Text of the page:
Meet Flaska - The Programmed Glass Water Bottle

More information about Flaska

UK Introduces Tougher Restrictions On Cough And Cold Medicines For Children

Print Printer-friendly version

Following a move in March 2008 to restrict the sales of certain cough and cold medicines for children under the age of two, the UK Medicines and Healthcare products Regulatory Agency (MHRA) have now introduced further restrictions up to the age of six. These changes highlight the unproven benefits and certain risks associated with improper use of some of over-the-counter cough and cold medicines. The changes are only effective in the UK.

The affected ingredients are:

  • Antitussives: dextromethorphan and pholcodine
  • Expectorants: guaifenesin and ipecacuanha
  • Nasal decongestants: ephedrine, oxymetazoline, phenylephrine, pseudoephedrine and xylometazoline
  • Antihistamines: brompheniramine, chlorphenamine, diphenhydramine, doxylamine, promethazine and triprolidine

In response to the MHRA move, the Irish Medicines Board (IMB) released a statement saying that they are satisfied with current restrictions in place in the Irish market, which has always been more restrictive than the UK market.

The review covered all cough and cold treatments for children under the age of 12. It gave no cause for alarm if parents are currently using or have used these products in the past. All affected products will continue to be sold until current supplies are exhausted and new packaging becomes available (expected in the 2009/10 winter cough and cold season). To withdraw these medications immediately would cause a shortage and would be disproportionate considering the risk of side effects. The move is simply aimed at balancing the risks and benefits of these medicines.

The report did not specify safety concerns in same way that the previous review for under 2-years-olds did, however it did show that these over-the-counter cough and cold medicines do not necessarily work, and can be the cause of side effects including allergic reactions, disturbed sleep or hallucinations. The new guidelines advice against the use of medicines containing the affected ingredients in children under six. For these children guidance should be taken from the Department of Health booklet "Birth to Five".

For children age 6 to 12, these medicines will continue to be available, but only from pharmacies, where professional advice is available and with updated dosage instructions on the packaging. Even in these older children, the use should be limited to a maximum of 5 days. The risk of side effects in this age group is decreased because of factors like bigger weight, better general health, and the ability to better describe how the medication if affecting them. The manufacturers are now carrying out further research into the effectiveness of these medicines.

Dr June Raine, the MHRA Director of Vigilance and Risk Management of Medicines, says: “Coughs and colds can be distressing for both you and your child but they will get better by themselves within a few days. Using simple measures to ease symptoms is likely to be most effective.”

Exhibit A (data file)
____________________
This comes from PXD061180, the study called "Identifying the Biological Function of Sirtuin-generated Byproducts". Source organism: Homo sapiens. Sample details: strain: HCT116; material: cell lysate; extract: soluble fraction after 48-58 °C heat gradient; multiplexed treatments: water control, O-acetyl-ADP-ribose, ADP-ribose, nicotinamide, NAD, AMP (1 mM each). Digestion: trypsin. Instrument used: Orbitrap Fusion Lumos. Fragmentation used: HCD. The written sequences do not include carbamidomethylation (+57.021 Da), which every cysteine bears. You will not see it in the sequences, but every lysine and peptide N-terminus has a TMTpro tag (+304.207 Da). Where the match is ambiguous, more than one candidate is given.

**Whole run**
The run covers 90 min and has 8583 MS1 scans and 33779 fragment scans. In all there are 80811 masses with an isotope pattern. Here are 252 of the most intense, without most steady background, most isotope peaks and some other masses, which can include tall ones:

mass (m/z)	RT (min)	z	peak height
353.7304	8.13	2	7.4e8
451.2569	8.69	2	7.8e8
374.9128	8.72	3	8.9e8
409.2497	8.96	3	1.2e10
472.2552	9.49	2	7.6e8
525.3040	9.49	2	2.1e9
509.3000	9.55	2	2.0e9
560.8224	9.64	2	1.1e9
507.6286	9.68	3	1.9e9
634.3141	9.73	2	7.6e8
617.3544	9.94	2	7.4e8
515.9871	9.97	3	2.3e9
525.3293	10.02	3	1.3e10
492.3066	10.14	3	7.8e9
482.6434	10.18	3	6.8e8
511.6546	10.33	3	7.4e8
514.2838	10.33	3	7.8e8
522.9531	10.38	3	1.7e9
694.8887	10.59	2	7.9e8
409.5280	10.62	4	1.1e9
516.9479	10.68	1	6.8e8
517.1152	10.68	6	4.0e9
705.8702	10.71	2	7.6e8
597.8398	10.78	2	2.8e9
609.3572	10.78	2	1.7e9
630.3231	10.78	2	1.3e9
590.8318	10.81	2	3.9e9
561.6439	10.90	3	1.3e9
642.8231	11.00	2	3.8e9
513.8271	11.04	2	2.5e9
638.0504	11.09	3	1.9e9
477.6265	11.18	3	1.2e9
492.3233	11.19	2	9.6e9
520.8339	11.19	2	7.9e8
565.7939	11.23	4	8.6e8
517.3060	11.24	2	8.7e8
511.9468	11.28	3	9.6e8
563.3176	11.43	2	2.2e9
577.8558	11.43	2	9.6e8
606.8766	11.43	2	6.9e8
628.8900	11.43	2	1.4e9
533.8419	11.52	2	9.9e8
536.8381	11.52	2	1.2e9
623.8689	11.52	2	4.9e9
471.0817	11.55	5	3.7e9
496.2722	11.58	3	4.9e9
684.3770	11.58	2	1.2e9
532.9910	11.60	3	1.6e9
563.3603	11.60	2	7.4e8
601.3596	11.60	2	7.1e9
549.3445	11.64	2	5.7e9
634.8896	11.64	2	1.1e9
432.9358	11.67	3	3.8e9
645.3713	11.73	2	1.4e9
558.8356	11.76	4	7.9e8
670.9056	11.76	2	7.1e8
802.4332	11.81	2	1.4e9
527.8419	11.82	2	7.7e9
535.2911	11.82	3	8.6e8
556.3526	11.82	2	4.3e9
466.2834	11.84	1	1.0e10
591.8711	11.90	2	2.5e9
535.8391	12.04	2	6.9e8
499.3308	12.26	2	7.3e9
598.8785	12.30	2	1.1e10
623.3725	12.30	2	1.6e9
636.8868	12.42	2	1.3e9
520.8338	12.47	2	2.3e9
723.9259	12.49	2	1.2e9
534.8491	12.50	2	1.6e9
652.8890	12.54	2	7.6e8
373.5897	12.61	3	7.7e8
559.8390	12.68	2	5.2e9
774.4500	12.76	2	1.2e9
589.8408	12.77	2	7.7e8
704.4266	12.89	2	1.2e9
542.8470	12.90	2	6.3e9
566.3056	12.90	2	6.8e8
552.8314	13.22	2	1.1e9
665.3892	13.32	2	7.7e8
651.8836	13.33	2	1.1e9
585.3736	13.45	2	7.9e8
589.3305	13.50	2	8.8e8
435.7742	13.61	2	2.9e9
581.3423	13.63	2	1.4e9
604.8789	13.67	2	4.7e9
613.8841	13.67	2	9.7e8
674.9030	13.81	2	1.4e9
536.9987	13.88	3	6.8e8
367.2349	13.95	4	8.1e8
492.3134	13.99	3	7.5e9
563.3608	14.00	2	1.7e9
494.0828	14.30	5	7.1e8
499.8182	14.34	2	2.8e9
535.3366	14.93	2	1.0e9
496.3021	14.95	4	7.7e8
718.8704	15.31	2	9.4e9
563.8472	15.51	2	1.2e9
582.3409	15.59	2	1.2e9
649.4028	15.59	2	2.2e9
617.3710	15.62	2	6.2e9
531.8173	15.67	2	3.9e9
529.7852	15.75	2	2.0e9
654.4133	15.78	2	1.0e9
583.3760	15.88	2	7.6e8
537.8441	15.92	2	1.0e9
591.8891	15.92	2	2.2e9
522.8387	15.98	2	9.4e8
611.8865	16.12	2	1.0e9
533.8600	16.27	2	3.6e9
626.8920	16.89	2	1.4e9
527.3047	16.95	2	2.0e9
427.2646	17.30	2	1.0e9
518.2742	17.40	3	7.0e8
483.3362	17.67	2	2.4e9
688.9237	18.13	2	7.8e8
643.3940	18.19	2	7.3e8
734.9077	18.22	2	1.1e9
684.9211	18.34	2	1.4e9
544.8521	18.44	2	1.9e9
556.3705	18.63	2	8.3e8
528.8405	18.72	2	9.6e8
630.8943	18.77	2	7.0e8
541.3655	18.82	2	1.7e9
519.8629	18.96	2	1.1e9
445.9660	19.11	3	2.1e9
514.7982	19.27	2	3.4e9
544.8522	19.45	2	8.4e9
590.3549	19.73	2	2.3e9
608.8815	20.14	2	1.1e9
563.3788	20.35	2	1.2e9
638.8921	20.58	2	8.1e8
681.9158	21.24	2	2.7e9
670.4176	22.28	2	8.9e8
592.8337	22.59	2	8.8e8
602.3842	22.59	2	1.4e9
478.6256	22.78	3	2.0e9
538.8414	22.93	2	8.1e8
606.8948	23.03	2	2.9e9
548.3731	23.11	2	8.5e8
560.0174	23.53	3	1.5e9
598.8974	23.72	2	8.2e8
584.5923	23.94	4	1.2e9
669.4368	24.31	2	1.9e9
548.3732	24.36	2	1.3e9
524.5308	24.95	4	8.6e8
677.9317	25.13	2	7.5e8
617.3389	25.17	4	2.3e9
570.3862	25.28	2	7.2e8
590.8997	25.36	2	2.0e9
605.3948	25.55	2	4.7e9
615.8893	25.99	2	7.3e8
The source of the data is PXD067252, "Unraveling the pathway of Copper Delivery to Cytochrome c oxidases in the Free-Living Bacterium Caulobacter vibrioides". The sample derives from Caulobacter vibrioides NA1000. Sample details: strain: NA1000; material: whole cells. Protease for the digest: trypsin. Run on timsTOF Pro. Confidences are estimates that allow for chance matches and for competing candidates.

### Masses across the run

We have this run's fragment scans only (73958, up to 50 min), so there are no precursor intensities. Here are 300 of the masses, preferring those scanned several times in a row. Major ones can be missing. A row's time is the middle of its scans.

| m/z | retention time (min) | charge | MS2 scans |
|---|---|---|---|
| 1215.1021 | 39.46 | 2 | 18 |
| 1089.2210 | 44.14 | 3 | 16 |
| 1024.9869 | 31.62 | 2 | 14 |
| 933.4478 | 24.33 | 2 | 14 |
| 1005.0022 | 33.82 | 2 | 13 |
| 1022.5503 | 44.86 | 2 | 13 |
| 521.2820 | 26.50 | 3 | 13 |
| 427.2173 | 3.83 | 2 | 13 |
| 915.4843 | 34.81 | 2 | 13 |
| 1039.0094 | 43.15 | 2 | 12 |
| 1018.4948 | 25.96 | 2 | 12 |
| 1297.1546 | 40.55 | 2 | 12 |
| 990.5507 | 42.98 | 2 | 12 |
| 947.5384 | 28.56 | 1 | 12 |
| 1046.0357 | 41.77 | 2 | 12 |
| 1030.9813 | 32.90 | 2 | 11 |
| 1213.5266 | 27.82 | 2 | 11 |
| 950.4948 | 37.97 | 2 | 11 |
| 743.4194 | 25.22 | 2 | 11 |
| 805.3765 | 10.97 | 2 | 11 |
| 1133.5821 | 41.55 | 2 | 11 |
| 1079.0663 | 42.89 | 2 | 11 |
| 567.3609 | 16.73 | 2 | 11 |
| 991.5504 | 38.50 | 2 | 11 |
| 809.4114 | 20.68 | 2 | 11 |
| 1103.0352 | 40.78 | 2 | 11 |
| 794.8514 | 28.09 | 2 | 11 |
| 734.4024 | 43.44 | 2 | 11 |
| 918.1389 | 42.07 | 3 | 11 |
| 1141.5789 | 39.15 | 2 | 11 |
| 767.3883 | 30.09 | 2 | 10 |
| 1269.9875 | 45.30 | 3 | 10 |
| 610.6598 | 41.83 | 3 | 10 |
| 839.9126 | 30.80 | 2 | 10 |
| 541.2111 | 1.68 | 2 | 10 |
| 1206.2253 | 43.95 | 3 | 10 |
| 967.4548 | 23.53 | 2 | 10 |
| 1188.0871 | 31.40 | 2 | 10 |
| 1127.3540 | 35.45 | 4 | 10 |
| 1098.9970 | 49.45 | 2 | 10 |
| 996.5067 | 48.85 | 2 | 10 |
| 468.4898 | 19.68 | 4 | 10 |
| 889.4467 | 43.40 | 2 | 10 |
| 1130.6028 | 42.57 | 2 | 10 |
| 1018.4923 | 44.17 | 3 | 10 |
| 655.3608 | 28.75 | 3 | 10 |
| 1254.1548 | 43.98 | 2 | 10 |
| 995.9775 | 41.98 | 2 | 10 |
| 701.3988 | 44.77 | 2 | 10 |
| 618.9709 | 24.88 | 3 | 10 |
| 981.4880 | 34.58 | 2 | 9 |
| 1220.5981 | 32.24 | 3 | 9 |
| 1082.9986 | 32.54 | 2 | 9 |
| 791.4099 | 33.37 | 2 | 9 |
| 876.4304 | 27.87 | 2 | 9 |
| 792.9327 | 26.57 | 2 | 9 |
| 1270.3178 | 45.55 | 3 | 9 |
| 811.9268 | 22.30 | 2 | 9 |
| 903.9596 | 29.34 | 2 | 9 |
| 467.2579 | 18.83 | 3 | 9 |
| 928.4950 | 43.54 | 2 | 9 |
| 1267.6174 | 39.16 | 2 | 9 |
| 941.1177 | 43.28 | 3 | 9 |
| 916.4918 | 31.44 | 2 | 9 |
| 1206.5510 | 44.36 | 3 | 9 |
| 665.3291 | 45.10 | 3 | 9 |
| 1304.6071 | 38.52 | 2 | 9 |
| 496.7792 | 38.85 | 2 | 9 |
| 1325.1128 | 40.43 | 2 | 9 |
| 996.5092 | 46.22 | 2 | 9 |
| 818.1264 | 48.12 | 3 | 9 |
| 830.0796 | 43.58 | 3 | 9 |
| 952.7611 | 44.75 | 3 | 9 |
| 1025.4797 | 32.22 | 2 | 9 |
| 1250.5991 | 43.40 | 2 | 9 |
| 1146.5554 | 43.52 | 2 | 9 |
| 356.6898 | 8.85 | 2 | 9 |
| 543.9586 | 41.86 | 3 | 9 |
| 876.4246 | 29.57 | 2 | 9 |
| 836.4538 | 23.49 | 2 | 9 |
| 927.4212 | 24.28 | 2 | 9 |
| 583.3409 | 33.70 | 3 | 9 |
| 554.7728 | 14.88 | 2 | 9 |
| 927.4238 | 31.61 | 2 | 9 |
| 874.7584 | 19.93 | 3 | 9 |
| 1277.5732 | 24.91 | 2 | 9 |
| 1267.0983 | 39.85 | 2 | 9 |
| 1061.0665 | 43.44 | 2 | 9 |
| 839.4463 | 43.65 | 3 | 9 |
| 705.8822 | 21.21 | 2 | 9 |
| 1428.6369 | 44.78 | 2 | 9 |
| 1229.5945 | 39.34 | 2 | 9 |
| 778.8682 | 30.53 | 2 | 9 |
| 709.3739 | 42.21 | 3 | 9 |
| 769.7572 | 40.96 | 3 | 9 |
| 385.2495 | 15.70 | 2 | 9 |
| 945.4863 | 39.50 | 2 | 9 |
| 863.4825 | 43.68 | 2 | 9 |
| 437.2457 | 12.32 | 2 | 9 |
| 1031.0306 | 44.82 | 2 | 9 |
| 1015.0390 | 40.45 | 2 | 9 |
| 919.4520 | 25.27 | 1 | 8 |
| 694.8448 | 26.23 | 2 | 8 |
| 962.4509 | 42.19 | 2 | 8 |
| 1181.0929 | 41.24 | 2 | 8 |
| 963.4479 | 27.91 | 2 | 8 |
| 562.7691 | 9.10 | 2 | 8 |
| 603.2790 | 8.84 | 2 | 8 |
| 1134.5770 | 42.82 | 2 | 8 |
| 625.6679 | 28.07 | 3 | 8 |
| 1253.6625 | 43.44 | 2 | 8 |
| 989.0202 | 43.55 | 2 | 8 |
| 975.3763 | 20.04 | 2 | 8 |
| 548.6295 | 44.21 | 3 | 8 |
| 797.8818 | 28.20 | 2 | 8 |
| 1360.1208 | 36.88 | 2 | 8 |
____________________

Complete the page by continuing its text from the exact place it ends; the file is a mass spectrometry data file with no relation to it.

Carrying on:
She went on to say: “Over-the-counter medicines used to treat coughs and colds have been used for many years. However they came into use when clinical trials were not required to demonstrate that they worked in children. This means they were not specially designed for children. It is not right to assume safety and efficacy based on children being ‘small adults’. Children should have access to medicines that are acceptably safe and designed for their use.”

Young children are still developing their immunity so it's perfectly normal for them to get eight or more colds a year. As they build up their immunity they will get fewer colds. In most cases colds get better on their own and only require that you keep the child comfortable until they pass. Because they're caused by viruses antibiotics do not help.

  • If a child develops fever you can use paracetamol if over 2 months and/or ibuprofen if over 3 months old to bring it down. Increased fluid intake is also recommended.
  • Cough and sneezing are normal reactions to irritation and blockage in the airways and serve to clear catarrh, phlegm and mucus, so it's best not to suppress them. Simple herbal or glycerine cough mixtures will help with dry cough and warm clear liquids will help to break up the mucus.
  • Saline drops, vapour rubs and inhalant decongestants can be used to relieve stuffed noses.
  • To prevent overdosing avoid using more than one cough and cold medicine at the same time!
  • If you're unsure about anything your pharmacist will help you decide what to do and refer you to a doctor if necessary.

L.W., L.G.

Post new comment

The content of this field is kept private and will not be shown publicly.
  • Web page addresses and e-mail addresses turn into links automatically.
  • Allowed HTML tags: <a> <em> <strong> <cite> <code> <ul> <ol> <li> <dl> <dt> <dd>
  • Lines and paragraphs break automatically.
  • You may use <swf file="song.mp3"> to display Flash files inline

More information about formatting options

This question is for testing whether you are a human visitor and to prevent automated spam submissions.
Security question, designed to stop automated spam bots